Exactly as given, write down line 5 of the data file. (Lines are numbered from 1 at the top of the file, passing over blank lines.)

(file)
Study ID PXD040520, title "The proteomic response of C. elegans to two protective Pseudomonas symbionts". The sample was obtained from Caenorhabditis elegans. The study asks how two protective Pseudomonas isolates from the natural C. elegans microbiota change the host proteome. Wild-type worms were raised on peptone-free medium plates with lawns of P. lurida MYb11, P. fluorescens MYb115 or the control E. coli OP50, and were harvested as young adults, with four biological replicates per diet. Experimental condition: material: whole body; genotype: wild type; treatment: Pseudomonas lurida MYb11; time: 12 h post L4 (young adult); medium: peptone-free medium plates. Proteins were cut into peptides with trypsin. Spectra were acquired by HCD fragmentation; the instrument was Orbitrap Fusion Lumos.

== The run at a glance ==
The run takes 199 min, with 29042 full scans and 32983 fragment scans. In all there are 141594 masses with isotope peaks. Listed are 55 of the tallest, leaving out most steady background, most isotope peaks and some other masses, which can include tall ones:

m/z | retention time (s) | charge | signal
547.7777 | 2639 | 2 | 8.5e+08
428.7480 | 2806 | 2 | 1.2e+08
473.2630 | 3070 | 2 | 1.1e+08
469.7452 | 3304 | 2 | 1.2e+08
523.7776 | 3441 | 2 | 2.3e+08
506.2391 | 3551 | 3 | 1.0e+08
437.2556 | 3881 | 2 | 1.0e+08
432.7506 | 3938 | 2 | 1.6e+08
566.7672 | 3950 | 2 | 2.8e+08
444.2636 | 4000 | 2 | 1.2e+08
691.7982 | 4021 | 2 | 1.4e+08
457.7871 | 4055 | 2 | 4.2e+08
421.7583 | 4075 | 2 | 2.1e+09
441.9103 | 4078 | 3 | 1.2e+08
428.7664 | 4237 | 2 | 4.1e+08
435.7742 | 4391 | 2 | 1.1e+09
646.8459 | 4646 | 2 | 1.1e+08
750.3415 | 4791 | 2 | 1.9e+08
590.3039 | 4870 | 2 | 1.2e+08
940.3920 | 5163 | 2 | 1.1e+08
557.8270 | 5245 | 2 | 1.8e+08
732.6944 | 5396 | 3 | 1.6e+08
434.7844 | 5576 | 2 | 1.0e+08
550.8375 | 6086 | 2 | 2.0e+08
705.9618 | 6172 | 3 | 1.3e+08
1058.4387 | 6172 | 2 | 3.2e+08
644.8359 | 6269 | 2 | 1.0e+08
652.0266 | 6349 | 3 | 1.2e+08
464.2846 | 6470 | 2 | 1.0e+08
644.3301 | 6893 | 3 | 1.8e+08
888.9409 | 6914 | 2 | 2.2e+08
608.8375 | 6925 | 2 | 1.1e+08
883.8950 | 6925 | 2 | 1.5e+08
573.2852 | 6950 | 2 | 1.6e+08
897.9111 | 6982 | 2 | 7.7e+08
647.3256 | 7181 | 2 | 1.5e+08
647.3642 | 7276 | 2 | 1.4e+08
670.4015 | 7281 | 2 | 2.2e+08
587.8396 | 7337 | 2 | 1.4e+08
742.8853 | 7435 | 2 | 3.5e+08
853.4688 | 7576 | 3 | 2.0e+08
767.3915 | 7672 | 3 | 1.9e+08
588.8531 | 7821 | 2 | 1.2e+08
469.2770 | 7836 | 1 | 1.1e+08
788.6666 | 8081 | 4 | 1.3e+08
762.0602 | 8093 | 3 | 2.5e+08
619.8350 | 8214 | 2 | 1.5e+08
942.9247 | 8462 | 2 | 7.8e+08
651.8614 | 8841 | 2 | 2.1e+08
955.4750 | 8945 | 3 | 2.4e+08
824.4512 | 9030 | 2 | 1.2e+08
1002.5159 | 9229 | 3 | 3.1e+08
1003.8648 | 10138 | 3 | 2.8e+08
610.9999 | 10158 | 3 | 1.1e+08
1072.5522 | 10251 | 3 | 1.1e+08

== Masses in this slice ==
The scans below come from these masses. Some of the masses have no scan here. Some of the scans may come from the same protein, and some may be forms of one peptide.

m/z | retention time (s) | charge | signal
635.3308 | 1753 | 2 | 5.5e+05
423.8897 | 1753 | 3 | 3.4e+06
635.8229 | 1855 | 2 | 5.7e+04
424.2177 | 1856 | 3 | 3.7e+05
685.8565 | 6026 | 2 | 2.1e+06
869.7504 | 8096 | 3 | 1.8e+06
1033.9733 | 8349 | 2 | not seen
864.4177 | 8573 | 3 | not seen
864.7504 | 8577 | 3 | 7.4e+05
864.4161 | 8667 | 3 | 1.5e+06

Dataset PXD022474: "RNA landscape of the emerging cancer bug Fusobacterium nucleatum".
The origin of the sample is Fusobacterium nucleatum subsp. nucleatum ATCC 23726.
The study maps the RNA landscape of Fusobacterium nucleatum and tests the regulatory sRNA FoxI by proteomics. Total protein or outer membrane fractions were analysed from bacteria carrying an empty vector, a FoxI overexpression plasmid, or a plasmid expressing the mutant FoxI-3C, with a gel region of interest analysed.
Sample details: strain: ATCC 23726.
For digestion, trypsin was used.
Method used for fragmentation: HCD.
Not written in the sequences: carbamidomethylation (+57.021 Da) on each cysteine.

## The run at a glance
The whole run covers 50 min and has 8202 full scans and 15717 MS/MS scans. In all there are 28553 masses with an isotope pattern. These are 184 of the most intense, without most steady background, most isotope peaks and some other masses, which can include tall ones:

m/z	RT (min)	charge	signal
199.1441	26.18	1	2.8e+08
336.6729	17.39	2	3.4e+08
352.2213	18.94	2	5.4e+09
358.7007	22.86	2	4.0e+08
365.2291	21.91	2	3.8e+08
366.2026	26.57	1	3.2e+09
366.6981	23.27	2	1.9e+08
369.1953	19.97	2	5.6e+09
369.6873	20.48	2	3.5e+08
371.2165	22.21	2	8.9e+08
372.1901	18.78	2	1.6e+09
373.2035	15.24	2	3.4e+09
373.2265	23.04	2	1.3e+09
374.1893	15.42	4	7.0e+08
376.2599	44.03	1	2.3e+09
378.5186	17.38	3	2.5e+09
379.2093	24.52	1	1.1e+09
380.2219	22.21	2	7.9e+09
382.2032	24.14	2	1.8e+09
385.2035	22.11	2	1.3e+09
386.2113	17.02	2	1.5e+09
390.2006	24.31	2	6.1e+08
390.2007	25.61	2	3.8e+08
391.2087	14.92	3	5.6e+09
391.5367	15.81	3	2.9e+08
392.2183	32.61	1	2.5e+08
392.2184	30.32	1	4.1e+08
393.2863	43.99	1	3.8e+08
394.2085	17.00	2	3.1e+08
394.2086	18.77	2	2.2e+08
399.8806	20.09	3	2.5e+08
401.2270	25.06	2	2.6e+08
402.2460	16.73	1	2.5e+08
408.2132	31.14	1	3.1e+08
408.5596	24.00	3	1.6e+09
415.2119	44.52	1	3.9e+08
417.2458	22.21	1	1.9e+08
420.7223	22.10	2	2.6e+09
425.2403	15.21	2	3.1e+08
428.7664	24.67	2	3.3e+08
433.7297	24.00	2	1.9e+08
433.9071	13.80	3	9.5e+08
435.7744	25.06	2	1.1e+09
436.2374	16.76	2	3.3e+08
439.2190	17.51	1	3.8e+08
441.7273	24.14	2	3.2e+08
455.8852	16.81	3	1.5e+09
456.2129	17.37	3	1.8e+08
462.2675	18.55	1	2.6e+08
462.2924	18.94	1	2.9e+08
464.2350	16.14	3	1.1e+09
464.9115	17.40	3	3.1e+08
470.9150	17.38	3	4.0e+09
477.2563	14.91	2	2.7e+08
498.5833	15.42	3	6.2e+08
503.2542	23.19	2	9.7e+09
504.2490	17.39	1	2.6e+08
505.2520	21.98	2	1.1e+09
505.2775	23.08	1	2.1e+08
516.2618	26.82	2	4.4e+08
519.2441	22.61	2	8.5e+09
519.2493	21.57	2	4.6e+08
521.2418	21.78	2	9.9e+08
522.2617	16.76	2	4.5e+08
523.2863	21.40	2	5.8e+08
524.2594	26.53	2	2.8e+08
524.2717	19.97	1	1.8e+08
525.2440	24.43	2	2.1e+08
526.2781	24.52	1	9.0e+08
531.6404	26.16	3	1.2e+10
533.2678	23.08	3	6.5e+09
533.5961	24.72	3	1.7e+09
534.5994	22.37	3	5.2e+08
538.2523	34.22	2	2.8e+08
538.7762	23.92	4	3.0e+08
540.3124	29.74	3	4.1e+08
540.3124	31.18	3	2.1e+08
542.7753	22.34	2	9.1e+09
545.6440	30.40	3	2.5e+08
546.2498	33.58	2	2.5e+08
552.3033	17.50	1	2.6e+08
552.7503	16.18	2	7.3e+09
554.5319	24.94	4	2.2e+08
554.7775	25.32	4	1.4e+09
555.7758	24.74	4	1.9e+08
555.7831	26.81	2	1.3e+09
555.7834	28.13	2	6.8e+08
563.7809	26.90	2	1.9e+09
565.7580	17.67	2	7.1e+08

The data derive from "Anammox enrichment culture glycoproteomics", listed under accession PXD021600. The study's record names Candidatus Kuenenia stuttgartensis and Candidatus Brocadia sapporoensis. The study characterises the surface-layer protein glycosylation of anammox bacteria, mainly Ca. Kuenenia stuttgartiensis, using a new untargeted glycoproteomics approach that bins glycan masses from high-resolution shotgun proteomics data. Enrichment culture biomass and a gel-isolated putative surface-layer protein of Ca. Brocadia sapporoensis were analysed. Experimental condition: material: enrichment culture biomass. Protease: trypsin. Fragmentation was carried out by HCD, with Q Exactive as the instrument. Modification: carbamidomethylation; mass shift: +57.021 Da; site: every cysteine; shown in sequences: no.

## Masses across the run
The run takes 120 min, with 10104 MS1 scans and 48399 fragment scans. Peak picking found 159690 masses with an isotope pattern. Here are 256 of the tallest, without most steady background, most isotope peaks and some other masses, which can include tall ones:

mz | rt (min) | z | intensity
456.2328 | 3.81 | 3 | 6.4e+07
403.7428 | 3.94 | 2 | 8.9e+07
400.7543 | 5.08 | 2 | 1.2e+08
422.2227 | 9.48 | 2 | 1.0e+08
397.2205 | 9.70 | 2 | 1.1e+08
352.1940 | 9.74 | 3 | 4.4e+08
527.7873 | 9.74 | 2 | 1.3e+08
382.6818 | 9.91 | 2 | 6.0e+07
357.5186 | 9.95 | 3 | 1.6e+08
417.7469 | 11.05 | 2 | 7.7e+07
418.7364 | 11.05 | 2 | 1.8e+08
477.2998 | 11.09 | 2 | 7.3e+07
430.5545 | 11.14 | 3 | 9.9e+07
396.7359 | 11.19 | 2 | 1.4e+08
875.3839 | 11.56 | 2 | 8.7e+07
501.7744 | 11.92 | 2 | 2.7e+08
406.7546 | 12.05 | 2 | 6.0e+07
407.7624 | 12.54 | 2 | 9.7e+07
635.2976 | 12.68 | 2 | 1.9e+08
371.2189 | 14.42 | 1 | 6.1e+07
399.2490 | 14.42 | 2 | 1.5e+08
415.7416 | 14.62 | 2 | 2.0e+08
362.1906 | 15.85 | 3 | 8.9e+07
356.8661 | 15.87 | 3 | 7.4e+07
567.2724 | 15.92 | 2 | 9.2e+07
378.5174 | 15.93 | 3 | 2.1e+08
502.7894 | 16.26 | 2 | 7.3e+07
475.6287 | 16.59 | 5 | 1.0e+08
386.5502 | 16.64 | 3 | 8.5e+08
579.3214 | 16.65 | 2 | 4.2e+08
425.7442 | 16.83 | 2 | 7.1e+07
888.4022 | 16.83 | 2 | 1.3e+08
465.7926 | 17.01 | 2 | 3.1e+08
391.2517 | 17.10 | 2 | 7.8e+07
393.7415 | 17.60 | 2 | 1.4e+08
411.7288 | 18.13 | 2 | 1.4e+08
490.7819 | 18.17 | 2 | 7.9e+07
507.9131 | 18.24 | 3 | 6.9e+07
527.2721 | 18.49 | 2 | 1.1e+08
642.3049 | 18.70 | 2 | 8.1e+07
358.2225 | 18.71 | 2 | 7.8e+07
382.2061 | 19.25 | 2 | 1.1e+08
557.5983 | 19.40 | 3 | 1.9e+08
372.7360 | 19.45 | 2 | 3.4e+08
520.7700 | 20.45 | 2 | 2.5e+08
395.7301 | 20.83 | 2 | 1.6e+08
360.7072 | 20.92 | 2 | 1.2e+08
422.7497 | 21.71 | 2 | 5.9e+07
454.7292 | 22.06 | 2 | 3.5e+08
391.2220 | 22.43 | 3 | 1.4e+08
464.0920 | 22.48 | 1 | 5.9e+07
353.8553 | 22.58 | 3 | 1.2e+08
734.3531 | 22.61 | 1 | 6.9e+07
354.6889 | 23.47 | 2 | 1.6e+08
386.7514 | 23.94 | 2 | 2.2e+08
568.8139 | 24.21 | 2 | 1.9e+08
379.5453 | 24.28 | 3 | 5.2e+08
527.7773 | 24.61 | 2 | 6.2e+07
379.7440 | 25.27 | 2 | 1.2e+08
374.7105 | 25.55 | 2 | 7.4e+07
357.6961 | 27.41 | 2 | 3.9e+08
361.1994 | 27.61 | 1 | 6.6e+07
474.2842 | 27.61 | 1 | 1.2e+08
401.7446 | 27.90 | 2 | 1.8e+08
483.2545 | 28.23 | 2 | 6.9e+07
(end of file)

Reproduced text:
547.7777 | 2639 | 2 | 8.5e+08